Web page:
Validating e-mail address

There are a ton of websites that offers read to use regex patterns for everything e-mail, phone number and much more this is handy but we want to understand how it works

username@hostname.com

The username can use any alphanumeric characters combined with dot, dash, plus sign, underscore

The hostname can use any alphanumeric characters combined with dot and underscore

Let’s start building the regular expression pattern from the left side. We know that there can be multiple valid characters in the username. This should be very easy

^([a-zA-Z0-9_\-\.\+]+)@

This grouping specifies the allowed characters in the username and the plus sign to indicate that at least one character must be present or more then the @ sign

Then the hostname pattern should be like this

([a-zA-Z0-9_\-\.]+)

There are special rules for the top-level domain. Top-level domains are only alphabetic characters, and they must be no fewer than two characters (used in country codes) and no more than five characters in length. The following is the regex pattern for the top-level domain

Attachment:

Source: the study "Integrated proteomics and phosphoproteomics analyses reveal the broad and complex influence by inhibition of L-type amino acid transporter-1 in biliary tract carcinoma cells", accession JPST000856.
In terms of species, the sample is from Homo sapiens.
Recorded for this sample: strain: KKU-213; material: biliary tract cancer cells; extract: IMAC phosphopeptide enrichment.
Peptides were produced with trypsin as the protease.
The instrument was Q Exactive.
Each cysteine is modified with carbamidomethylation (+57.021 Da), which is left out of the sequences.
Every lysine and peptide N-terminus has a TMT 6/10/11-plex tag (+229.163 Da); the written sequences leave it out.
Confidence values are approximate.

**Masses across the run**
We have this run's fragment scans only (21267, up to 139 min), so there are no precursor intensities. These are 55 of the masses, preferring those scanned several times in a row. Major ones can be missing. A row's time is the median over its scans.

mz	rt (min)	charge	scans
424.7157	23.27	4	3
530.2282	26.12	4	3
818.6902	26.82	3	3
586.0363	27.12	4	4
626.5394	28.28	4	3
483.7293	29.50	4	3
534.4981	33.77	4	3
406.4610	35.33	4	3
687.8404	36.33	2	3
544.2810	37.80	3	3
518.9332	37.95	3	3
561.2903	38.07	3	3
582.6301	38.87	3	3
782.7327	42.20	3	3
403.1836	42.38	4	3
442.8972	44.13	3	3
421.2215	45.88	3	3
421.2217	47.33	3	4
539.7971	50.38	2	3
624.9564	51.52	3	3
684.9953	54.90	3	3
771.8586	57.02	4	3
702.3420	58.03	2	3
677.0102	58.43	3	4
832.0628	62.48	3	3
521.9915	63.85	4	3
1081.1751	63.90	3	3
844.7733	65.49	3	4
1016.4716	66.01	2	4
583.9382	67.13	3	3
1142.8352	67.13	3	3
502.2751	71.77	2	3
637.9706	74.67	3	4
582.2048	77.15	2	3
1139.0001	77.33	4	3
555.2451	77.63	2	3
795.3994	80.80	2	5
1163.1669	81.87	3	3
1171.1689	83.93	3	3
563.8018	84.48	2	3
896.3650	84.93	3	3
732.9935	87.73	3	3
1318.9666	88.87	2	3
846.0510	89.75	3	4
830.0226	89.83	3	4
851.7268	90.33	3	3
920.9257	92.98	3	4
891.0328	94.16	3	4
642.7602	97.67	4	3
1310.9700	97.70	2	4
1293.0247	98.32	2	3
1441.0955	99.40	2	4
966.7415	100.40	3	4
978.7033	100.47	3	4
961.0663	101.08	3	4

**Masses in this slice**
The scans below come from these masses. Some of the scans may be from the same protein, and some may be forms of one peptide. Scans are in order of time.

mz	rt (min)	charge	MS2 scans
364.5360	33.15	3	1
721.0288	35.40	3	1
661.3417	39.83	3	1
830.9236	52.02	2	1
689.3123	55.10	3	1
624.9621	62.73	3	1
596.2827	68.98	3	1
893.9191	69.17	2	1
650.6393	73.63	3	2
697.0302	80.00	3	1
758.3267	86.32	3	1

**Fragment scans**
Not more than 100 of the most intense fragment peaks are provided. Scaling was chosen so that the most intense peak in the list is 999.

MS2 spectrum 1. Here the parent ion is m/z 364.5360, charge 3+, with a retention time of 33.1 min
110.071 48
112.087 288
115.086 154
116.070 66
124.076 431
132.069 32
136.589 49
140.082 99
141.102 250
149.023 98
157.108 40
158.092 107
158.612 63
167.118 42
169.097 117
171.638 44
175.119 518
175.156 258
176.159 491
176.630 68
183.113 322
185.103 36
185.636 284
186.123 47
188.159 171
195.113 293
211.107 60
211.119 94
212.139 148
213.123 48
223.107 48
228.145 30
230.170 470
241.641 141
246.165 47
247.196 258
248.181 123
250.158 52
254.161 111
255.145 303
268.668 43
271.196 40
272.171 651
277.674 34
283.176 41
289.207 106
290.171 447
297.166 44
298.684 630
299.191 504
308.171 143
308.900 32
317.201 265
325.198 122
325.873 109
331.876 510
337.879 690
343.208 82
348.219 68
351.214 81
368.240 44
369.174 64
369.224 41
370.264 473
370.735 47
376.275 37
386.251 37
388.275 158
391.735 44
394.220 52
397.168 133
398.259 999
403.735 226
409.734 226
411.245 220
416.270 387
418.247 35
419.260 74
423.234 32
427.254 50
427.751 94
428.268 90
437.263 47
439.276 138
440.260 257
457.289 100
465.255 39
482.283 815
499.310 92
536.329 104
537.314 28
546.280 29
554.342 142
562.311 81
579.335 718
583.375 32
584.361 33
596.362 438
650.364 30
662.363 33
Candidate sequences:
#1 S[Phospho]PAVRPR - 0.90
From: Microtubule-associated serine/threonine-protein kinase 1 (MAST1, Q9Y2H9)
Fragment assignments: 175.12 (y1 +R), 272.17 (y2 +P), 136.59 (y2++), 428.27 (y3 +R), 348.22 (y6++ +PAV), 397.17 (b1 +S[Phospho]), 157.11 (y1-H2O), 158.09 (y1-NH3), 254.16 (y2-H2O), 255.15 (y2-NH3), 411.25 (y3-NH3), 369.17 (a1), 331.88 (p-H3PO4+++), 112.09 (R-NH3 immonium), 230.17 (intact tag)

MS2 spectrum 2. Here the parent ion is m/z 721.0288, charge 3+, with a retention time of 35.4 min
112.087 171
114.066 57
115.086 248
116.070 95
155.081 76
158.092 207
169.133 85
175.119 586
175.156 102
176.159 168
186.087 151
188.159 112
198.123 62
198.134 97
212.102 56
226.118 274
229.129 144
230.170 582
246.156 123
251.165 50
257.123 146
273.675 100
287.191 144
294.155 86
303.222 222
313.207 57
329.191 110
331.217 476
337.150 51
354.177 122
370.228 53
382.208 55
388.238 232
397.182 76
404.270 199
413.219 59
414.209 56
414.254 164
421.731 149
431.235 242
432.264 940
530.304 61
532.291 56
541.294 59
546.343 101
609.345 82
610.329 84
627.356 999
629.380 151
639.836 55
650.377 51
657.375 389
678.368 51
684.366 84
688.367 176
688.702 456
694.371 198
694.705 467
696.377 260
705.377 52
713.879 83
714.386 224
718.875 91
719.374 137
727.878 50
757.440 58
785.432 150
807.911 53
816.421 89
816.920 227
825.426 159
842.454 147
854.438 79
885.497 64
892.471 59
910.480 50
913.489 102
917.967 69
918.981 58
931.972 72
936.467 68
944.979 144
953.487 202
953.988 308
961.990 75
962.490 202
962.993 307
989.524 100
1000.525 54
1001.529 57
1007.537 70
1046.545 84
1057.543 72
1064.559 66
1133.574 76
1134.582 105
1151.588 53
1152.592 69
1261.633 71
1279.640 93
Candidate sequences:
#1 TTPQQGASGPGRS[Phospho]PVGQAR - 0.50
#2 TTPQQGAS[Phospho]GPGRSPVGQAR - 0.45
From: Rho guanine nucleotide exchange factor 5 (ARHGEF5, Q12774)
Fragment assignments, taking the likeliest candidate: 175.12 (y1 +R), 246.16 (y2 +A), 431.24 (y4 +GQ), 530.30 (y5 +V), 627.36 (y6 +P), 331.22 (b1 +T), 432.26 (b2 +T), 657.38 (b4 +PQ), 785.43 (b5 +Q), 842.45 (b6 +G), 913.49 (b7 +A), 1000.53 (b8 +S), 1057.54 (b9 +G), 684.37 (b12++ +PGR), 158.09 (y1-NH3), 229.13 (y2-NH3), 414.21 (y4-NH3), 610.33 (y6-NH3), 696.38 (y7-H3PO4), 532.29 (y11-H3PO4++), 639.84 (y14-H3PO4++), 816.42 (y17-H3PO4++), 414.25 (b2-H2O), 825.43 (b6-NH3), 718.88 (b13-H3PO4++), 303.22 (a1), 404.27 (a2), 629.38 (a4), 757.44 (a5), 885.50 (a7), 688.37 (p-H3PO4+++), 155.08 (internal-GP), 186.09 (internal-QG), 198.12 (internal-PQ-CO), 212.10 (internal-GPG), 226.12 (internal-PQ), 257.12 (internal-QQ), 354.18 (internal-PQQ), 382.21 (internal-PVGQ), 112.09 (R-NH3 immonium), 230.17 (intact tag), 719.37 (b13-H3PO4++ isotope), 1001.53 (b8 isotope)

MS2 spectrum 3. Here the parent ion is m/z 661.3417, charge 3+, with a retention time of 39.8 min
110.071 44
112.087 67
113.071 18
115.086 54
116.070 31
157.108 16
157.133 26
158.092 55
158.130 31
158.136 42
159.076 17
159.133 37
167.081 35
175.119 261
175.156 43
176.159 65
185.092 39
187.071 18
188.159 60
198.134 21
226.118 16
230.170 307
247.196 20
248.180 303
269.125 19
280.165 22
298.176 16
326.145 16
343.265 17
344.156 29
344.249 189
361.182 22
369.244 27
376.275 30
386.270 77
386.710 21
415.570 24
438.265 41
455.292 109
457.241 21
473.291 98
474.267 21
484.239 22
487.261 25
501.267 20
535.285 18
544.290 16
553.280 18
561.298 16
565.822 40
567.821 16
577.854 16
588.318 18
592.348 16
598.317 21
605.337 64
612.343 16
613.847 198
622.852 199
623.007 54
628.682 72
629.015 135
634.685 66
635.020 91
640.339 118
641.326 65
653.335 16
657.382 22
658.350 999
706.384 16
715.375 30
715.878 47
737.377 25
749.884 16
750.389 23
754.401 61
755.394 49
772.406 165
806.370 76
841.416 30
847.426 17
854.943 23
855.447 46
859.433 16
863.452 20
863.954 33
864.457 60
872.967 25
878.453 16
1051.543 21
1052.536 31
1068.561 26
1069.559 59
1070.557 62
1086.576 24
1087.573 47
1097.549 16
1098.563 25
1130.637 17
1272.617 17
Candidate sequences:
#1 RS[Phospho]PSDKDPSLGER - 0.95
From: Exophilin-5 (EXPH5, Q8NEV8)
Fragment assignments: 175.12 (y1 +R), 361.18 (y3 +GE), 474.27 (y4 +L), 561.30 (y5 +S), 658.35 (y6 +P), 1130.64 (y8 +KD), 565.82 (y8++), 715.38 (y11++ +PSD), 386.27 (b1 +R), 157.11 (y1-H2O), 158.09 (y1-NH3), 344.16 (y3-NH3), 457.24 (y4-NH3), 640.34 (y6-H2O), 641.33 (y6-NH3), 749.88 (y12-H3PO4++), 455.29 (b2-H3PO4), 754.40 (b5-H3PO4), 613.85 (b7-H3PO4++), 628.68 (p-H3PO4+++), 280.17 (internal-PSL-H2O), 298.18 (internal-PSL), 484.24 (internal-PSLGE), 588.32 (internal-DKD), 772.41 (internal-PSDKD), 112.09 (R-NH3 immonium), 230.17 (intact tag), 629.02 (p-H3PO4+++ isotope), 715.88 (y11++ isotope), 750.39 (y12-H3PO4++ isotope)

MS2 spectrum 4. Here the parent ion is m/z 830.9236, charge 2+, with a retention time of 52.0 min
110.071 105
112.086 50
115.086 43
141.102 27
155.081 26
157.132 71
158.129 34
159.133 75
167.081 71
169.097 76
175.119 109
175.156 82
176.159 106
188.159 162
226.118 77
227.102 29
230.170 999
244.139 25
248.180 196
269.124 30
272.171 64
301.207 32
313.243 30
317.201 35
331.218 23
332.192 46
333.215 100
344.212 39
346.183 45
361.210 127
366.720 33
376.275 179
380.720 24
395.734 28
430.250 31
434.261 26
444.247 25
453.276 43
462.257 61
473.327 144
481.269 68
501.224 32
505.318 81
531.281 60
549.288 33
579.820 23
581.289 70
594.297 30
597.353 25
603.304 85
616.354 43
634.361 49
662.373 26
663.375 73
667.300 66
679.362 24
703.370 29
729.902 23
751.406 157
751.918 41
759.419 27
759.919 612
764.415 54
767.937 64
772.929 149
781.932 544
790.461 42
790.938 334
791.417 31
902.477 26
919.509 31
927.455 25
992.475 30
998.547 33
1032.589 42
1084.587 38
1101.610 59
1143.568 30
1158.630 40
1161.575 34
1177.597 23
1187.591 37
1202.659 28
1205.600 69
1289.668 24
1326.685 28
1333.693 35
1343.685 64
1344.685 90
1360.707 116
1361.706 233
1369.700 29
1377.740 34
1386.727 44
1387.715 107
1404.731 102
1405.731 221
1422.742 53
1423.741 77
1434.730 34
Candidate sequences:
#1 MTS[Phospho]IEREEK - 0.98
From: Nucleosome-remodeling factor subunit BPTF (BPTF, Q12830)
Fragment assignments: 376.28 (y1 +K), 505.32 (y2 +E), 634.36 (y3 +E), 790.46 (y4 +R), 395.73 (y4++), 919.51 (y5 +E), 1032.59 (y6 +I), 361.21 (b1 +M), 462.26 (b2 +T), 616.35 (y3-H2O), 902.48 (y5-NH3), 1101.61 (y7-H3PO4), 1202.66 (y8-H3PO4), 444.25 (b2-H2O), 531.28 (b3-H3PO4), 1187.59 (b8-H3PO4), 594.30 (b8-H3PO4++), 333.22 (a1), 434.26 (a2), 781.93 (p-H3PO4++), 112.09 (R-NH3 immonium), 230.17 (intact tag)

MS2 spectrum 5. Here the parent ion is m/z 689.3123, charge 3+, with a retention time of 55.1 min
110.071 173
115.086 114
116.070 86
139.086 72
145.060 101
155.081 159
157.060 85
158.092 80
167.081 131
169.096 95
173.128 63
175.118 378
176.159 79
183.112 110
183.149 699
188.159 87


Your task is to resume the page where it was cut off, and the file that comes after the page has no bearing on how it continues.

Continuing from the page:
\.([a-zA-Z]{2,5})$

Now we put them all together

^([a-zA-Z0-9_\-\.\+]+)@([a-zA-Z0-9_\-\.]+)\.([a-zA-Z]{2,5})$

Let’s test that regex against an email

$ echo "name@host.com" | awk '/^([a-zA-Z0-9_\-\.\+]+)@([a-zA-Z0-9_\-\.]+)\.([a-zA-Z]{2,5})$/{print $0}'

$ echo "name@host.com.us" | awk '/^([a-zA-Z0-9_\-\.\+]+)@([a-zA-Z0-9_\-\.]+)\.([a-zA-Z]{2,5})$/{print $0}'

regex validate email

Awesome!! Works great

This was just the beginning for regex world that never ends I hope after this post you understand these ASCII pukes J  and use it more professionally

This is for now, hope you like the post

Thank you.